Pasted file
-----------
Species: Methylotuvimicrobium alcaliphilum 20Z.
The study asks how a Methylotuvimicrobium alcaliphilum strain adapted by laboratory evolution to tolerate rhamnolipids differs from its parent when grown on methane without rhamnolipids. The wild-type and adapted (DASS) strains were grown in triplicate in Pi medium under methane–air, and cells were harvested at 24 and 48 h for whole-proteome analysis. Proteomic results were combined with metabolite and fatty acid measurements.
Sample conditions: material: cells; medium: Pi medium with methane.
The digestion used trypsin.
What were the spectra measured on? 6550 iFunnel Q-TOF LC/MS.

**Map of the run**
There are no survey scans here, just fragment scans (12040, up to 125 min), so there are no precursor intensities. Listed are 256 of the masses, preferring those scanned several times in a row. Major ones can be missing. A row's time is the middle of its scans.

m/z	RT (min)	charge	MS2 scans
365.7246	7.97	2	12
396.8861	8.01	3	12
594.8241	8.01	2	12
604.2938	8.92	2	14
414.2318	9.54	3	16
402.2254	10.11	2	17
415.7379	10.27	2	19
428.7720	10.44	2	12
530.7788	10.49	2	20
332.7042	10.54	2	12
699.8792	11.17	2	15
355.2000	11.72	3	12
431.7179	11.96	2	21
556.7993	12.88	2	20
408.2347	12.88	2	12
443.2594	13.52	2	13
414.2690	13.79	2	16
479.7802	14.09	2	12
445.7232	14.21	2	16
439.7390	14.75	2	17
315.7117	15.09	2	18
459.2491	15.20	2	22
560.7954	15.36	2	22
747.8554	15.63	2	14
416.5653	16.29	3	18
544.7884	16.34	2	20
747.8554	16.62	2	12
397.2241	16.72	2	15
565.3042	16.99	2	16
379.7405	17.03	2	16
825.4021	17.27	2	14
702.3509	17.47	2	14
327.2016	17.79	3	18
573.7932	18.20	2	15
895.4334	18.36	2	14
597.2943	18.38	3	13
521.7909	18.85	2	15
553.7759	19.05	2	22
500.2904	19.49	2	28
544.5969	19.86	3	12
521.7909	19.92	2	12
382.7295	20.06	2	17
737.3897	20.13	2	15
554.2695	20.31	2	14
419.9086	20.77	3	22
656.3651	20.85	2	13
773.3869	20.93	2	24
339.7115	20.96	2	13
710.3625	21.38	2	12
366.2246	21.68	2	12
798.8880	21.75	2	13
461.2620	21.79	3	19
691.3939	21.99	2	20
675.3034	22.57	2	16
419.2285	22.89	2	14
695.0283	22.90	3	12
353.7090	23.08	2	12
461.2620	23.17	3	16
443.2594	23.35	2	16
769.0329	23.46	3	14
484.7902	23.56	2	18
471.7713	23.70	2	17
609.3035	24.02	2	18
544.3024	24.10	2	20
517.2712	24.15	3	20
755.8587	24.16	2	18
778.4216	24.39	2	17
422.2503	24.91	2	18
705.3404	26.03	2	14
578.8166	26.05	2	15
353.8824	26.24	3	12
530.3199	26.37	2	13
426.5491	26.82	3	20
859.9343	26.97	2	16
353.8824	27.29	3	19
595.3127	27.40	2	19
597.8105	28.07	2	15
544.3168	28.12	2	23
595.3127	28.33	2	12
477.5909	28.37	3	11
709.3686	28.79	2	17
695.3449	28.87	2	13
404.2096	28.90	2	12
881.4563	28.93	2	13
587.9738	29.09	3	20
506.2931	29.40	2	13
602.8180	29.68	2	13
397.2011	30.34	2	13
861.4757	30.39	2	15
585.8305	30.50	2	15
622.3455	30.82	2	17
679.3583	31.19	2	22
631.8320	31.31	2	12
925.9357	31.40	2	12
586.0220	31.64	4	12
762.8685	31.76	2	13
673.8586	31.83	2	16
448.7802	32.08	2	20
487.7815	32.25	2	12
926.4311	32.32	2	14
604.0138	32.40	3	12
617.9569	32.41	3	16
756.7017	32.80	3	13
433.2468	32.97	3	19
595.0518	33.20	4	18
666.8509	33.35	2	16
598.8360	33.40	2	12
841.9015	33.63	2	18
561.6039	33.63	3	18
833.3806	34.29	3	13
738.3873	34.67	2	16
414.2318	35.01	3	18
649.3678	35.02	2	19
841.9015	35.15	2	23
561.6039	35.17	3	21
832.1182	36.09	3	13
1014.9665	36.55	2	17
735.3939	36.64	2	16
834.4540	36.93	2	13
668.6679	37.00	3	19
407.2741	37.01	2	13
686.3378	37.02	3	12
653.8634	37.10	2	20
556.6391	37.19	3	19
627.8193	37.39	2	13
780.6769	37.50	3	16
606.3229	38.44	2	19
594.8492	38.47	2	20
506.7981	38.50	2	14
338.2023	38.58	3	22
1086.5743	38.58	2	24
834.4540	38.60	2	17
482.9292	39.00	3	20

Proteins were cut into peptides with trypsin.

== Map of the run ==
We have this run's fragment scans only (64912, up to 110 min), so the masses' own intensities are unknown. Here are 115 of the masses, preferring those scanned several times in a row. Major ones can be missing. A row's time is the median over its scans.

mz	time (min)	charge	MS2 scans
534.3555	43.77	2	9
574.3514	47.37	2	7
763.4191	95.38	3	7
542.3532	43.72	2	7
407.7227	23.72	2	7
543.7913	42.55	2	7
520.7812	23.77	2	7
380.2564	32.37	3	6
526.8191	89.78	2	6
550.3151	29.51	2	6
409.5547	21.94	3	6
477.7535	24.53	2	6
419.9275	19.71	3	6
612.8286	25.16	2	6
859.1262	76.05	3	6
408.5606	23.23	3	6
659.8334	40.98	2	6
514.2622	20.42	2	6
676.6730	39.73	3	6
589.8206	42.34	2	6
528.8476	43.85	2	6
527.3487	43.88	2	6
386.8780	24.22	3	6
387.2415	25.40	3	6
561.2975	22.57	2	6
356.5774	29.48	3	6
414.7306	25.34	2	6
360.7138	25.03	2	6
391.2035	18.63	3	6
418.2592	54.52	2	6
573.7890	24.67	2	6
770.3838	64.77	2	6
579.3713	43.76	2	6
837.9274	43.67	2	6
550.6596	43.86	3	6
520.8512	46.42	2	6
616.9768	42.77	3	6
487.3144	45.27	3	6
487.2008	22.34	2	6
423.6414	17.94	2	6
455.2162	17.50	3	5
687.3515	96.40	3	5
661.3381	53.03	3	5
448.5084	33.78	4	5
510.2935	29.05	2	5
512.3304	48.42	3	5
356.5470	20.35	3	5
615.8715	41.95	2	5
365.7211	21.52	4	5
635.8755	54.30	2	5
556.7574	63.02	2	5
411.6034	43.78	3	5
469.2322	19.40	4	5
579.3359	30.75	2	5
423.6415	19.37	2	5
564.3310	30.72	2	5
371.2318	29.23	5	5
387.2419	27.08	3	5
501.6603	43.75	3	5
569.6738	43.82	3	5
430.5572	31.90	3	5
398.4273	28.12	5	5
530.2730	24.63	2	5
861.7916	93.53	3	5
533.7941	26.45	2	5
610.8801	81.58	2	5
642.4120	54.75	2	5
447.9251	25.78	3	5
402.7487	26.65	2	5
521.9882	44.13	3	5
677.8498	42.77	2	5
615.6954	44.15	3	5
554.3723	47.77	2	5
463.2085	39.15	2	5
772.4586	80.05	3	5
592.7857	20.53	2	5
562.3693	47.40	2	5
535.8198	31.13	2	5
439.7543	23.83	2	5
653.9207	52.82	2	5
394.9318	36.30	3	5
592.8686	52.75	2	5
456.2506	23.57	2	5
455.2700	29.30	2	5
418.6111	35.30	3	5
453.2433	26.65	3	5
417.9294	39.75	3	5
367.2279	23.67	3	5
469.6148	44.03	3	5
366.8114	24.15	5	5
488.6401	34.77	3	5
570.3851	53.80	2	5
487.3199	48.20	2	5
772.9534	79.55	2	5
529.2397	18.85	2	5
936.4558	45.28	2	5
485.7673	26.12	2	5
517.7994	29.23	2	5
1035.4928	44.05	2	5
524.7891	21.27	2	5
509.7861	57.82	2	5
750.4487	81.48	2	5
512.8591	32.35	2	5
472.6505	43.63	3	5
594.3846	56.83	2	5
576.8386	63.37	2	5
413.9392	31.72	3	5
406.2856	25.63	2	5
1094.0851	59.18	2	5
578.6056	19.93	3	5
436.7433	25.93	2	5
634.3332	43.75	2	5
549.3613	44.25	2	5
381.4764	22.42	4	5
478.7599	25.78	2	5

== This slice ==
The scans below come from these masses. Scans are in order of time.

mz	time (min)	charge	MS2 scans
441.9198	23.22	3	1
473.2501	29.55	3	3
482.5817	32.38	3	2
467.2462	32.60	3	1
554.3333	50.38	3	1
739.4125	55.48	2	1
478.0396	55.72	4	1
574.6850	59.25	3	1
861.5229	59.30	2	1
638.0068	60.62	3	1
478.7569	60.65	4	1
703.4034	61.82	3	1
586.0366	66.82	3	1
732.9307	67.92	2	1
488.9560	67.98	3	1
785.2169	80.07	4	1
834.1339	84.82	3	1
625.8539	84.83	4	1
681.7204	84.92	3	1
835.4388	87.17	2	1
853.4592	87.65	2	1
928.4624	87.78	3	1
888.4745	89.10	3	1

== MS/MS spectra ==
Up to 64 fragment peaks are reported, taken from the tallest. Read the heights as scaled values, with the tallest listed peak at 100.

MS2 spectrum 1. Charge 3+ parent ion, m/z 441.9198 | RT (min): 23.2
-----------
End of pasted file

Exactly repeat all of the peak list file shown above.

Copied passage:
Species: Methylotuvimicrobium alcaliphilum 20Z.
The study asks how a Methylotuvimicrobium alcaliphilum strain adapted by laboratory evolution to tolerate rhamnolipids differs from its parent when grown on methane without rhamnolipids. The wild-type and adapted (DASS) strains were grown in triplicate in Pi medium under methane–air, and cells were harvested at 24 and 48 h for whole-proteome analysis. Proteomic results were combined with metabolite and fatty acid measurements.
Sample conditions: material: cells; medium: Pi medium with methane.
The digestion used trypsin.
What were the spectra measured on? 6550 iFunnel Q-TOF LC/MS.

**Map of the run**
There are no survey scans here, just fragment scans (12040, up to 125 min), so there are no precursor intensities. Listed are 256 of the masses, preferring those scanned several times in a row. Major ones can be missing. A row's time is the middle of its scans.

m/z	RT (min)	charge	MS2 scans
365.7246	7.97	2	12
396.8861	8.01	3	12
594.8241	8.01	2	12
604.2938	8.92	2	14
414.2318	9.54	3	16
402.2254	10.11	2	17
415.7379	10.27	2	19
428.7720	10.44	2	12
530.7788	10.49	2	20
332.7042	10.54	2	12
699.8792	11.17	2	15
355.2000	11.72	3	12
431.7179	11.96	2	21
556.7993	12.88	2	20
408.2347	12.88	2	12
443.2594	13.52	2	13
414.2690	13.79	2	16
479.7802	14.09	2	12
445.7232	14.21	2	16
439.7390	14.75	2	17
315.7117	15.09	2	18
459.2491	15.20	2	22
560.7954	15.36	2	22
747.8554	15.63	2	14
416.5653	16.29	3	18
544.7884	16.34	2	20
747.8554	16.62	2	12
397.2241	16.72	2	15
565.3042	16.99	2	16
379.7405	17.03	2	16
825.4021	17.27	2	14
702.3509	17.47	2	14
327.2016	17.79	3	18
573.7932	18.20	2	15
895.4334	18.36	2	14
597.2943	18.38	3	13
521.7909	18.85	2	15
553.7759	19.05	2	22
500.2904	19.49	2	28
544.5969	19.86	3	12
521.7909	19.92	2	12
382.7295	20.06	2	17
737.3897	20.13	2	15
554.2695	20.31	2	14
419.9086	20.77	3	22
656.3651	20.85	2	13
773.3869	20.93	2	24
339.7115	20.96	2	13
710.3625	21.38	2	12
366.2246	21.68	2	12
798.8880	21.75	2	13
461.2620	21.79	3	19
691.3939	21.99	2	20
675.3034	22.57	2	16
419.2285	22.89	2	14
695.0283	22.90	3	12
353.7090	23.08	2	12
461.2620	23.17	3	16
443.2594	23.35	2	16
769.0329	23.46	3	14
484.7902	23.56	2	18
471.7713	23.70	2	17
609.3035	24.02	2	18
544.3024	24.10	2	20
517.2712	24.15	3	20
755.8587	24.16	2	18
778.4216	24.39	2	17
422.2503	24.91	2	18
705.3404	26.03	2	14
578.8166	26.05	2	15
353.8824	26.24	3	12
530.3199	26.37	2	13
426.5491	26.82	3	20
859.9343	26.97	2	16
353.8824	27.29	3	19
595.3127	27.40	2	19
597.8105	28.07	2	15
544.3168	28.12	2	23
595.3127	28.33	2	12
477.5909	28.37	3	11
709.3686	28.79	2	17
695.3449	28.87	2	13
404.2096	28.90	2	12
881.4563	28.93	2	13
587.9738	29.09	3	20
506.2931	29.40	2	13
602.8180	29.68	2	13
397.2011	30.34	2	13
861.4757	30.39	2	15
585.8305	30.50	2	15
622.3455	30.82	2	17
679.3583	31.19	2	22
631.8320	31.31	2	12
925.9357	31.40	2	12
586.0220	31.64	4	12
762.8685	31.76	2	13
673.8586	31.83	2	16
448.7802	32.08	2	20
487.7815	32.25	2	12
926.4311	32.32	2	14
604.0138	32.40	3	12
617.9569	32.41	3	16
756.7017	32.80	3	13
433.2468	32.97	3	19
595.0518	33.20	4	18
666.8509	33.35	2	16
598.8360	33.40	2	12
841.9015	33.63	2	18
561.6039	33.63	3	18
833.3806	34.29	3	13
738.3873	34.67	2	16
414.2318	35.01	3	18
649.3678	35.02	2	19
841.9015	35.15	2	23
561.6039	35.17	3	21
832.1182	36.09	3	13
1014.9665	36.55	2	17
735.3939	36.64	2	16
834.4540	36.93	2	13
668.6679	37.00	3	19
407.2741	37.01	2	13
686.3378	37.02	3	12
653.8634	37.10	2	20
556.6391	37.19	3	19
627.8193	37.39	2	13
780.6769	37.50	3	16
606.3229	38.44	2	19
594.8492	38.47	2	20
506.7981	38.50	2	14
338.2023	38.58	3	22
1086.5743	38.58	2	24
834.4540	38.60	2	17
482.9292	39.00	3	20

Proteins were cut into peptides with trypsin.

== Map of the run ==
We have this run's fragment scans only (64912, up to 110 min), so the masses' own intensities are unknown. Here are 115 of the masses, preferring those scanned several times in a row. Major ones can be missing. A row's time is the median over its scans.

mz	time (min)	charge	MS2 scans
534.3555	43.77	2	9
574.3514	47.37	2	7
763.4191	95.38	3	7
542.3532	43.72	2	7
407.7227	23.72	2	7
543.7913	42.55	2	7
520.7812	23.77	2	7
380.2564	32.37	3	6
526.8191	89.78	2	6
550.3151	29.51	2	6
409.5547	21.94	3	6
477.7535	24.53	2	6
419.9275	19.71	3	6
612.8286	25.16	2	6
859.1262	76.05	3	6
408.5606	23.23	3	6
659.8334	40.98	2	6
514.2622	20.42	2	6
676.6730	39.73	3	6
589.8206	42.34	2	6
528.8476	43.85	2	6
527.3487	43.88	2	6
386.8780	24.22	3	6
387.2415	25.40	3	6
561.2975	22.57	2	6
356.5774	29.48	3	6
414.7306	25.34	2	6
360.7138	25.03	2	6
391.2035	18.63	3	6
418.2592	54.52	2	6
573.7890	24.67	2	6
770.3838	64.77	2	6
579.3713	43.76	2	6
837.9274	43.67	2	6
550.6596	43.86	3	6
520.8512	46.42	2	6
616.9768	42.77	3	6
487.3144	45.27	3	6
487.2008	22.34	2	6
423.6414	17.94	2	6
455.2162	17.50	3	5
687.3515	96.40	3	5
661.3381	53.03	3	5
448.5084	33.78	4	5
510.2935	29.05	2	5
512.3304	48.42	3	5
356.5470	20.35	3	5
615.8715	41.95	2	5
365.7211	21.52	4	5
635.8755	54.30	2	5
556.7574	63.02	2	5
411.6034	43.78	3	5
469.2322	19.40	4	5
579.3359	30.75	2	5
423.6415	19.37	2	5
564.3310	30.72	2	5
371.2318	29.23	5	5
387.2419	27.08	3	5
501.6603	43.75	3	5
569.6738	43.82	3	5
430.5572	31.90	3	5
398.4273	28.12	5	5
530.2730	24.63	2	5
861.7916	93.53	3	5
533.7941	26.45	2	5
610.8801	81.58	2	5
642.4120	54.75	2	5
447.9251	25.78	3	5
402.7487	26.65	2	5
521.9882	44.13	3	5
677.8498	42.77	2	5
615.6954	44.15	3	5
554.3723	47.77	2	5
463.2085	39.15	2	5
772.4586	80.05	3	5
592.7857	20.53	2	5
562.3693	47.40	2	5
535.8198	31.13	2	5
439.7543	23.83	2	5
653.9207	52.82	2	5
394.9318	36.30	3	5
592.8686	52.75	2	5
456.2506	23.57	2	5
455.2700	29.30	2	5
418.6111	35.30	3	5
453.2433	26.65	3	5
417.9294	39.75	3	5
367.2279	23.67	3	5
469.6148	44.03	3	5
366.8114	24.15	5	5
488.6401	34.77	3	5
570.3851	53.80	2	5
487.3199	48.20	2	5
772.9534	79.55	2	5
529.2397	18.85	2	5
936.4558	45.28	2	5
485.7673	26.12	2	5
517.7994	29.23	2	5
1035.4928	44.05	2	5
524.7891	21.27	2	5
509.7861	57.82	2	5
750.4487	81.48	2	5
512.8591	32.35	2	5
472.6505	43.63	3	5
594.3846	56.83	2	5
576.8386	63.37	2	5
413.9392	31.72	3	5
406.2856	25.63	2	5
1094.0851	59.18	2	5
578.6056	19.93	3	5
436.7433	25.93	2	5
634.3332	43.75	2	5
549.3613	44.25	2	5
381.4764	22.42	4	5
478.7599	25.78	2	5

== This slice ==
The scans below come from these masses. Scans are in order of time.

mz	time (min)	charge	MS2 scans
441.9198	23.22	3	1
473.2501	29.55	3	3
482.5817	32.38	3	2
467.2462	32.60	3	1
554.3333	50.38	3	1
739.4125	55.48	2	1
478.0396	55.72	4	1
574.6850	59.25	3	1
861.5229	59.30	2	1
638.0068	60.62	3	1
478.7569	60.65	4	1
703.4034	61.82	3	1
586.0366	66.82	3	1
732.9307	67.92	2	1
488.9560	67.98	3	1
785.2169	80.07	4	1
834.1339	84.82	3	1
625.8539	84.83	4	1
681.7204	84.92	3	1
835.4388	87.17	2	1
853.4592	87.65	2	1
928.4624	87.78	3	1
888.4745	89.10	3	1

== MS/MS spectra ==
Up to 64 fragment peaks are reported, taken from the tallest. Read the heights as scaled values, with the tallest listed peak at 100.

MS2 spectrum 1. Charge 3+ parent ion, m/z 441.9198 | RT (min): 23.2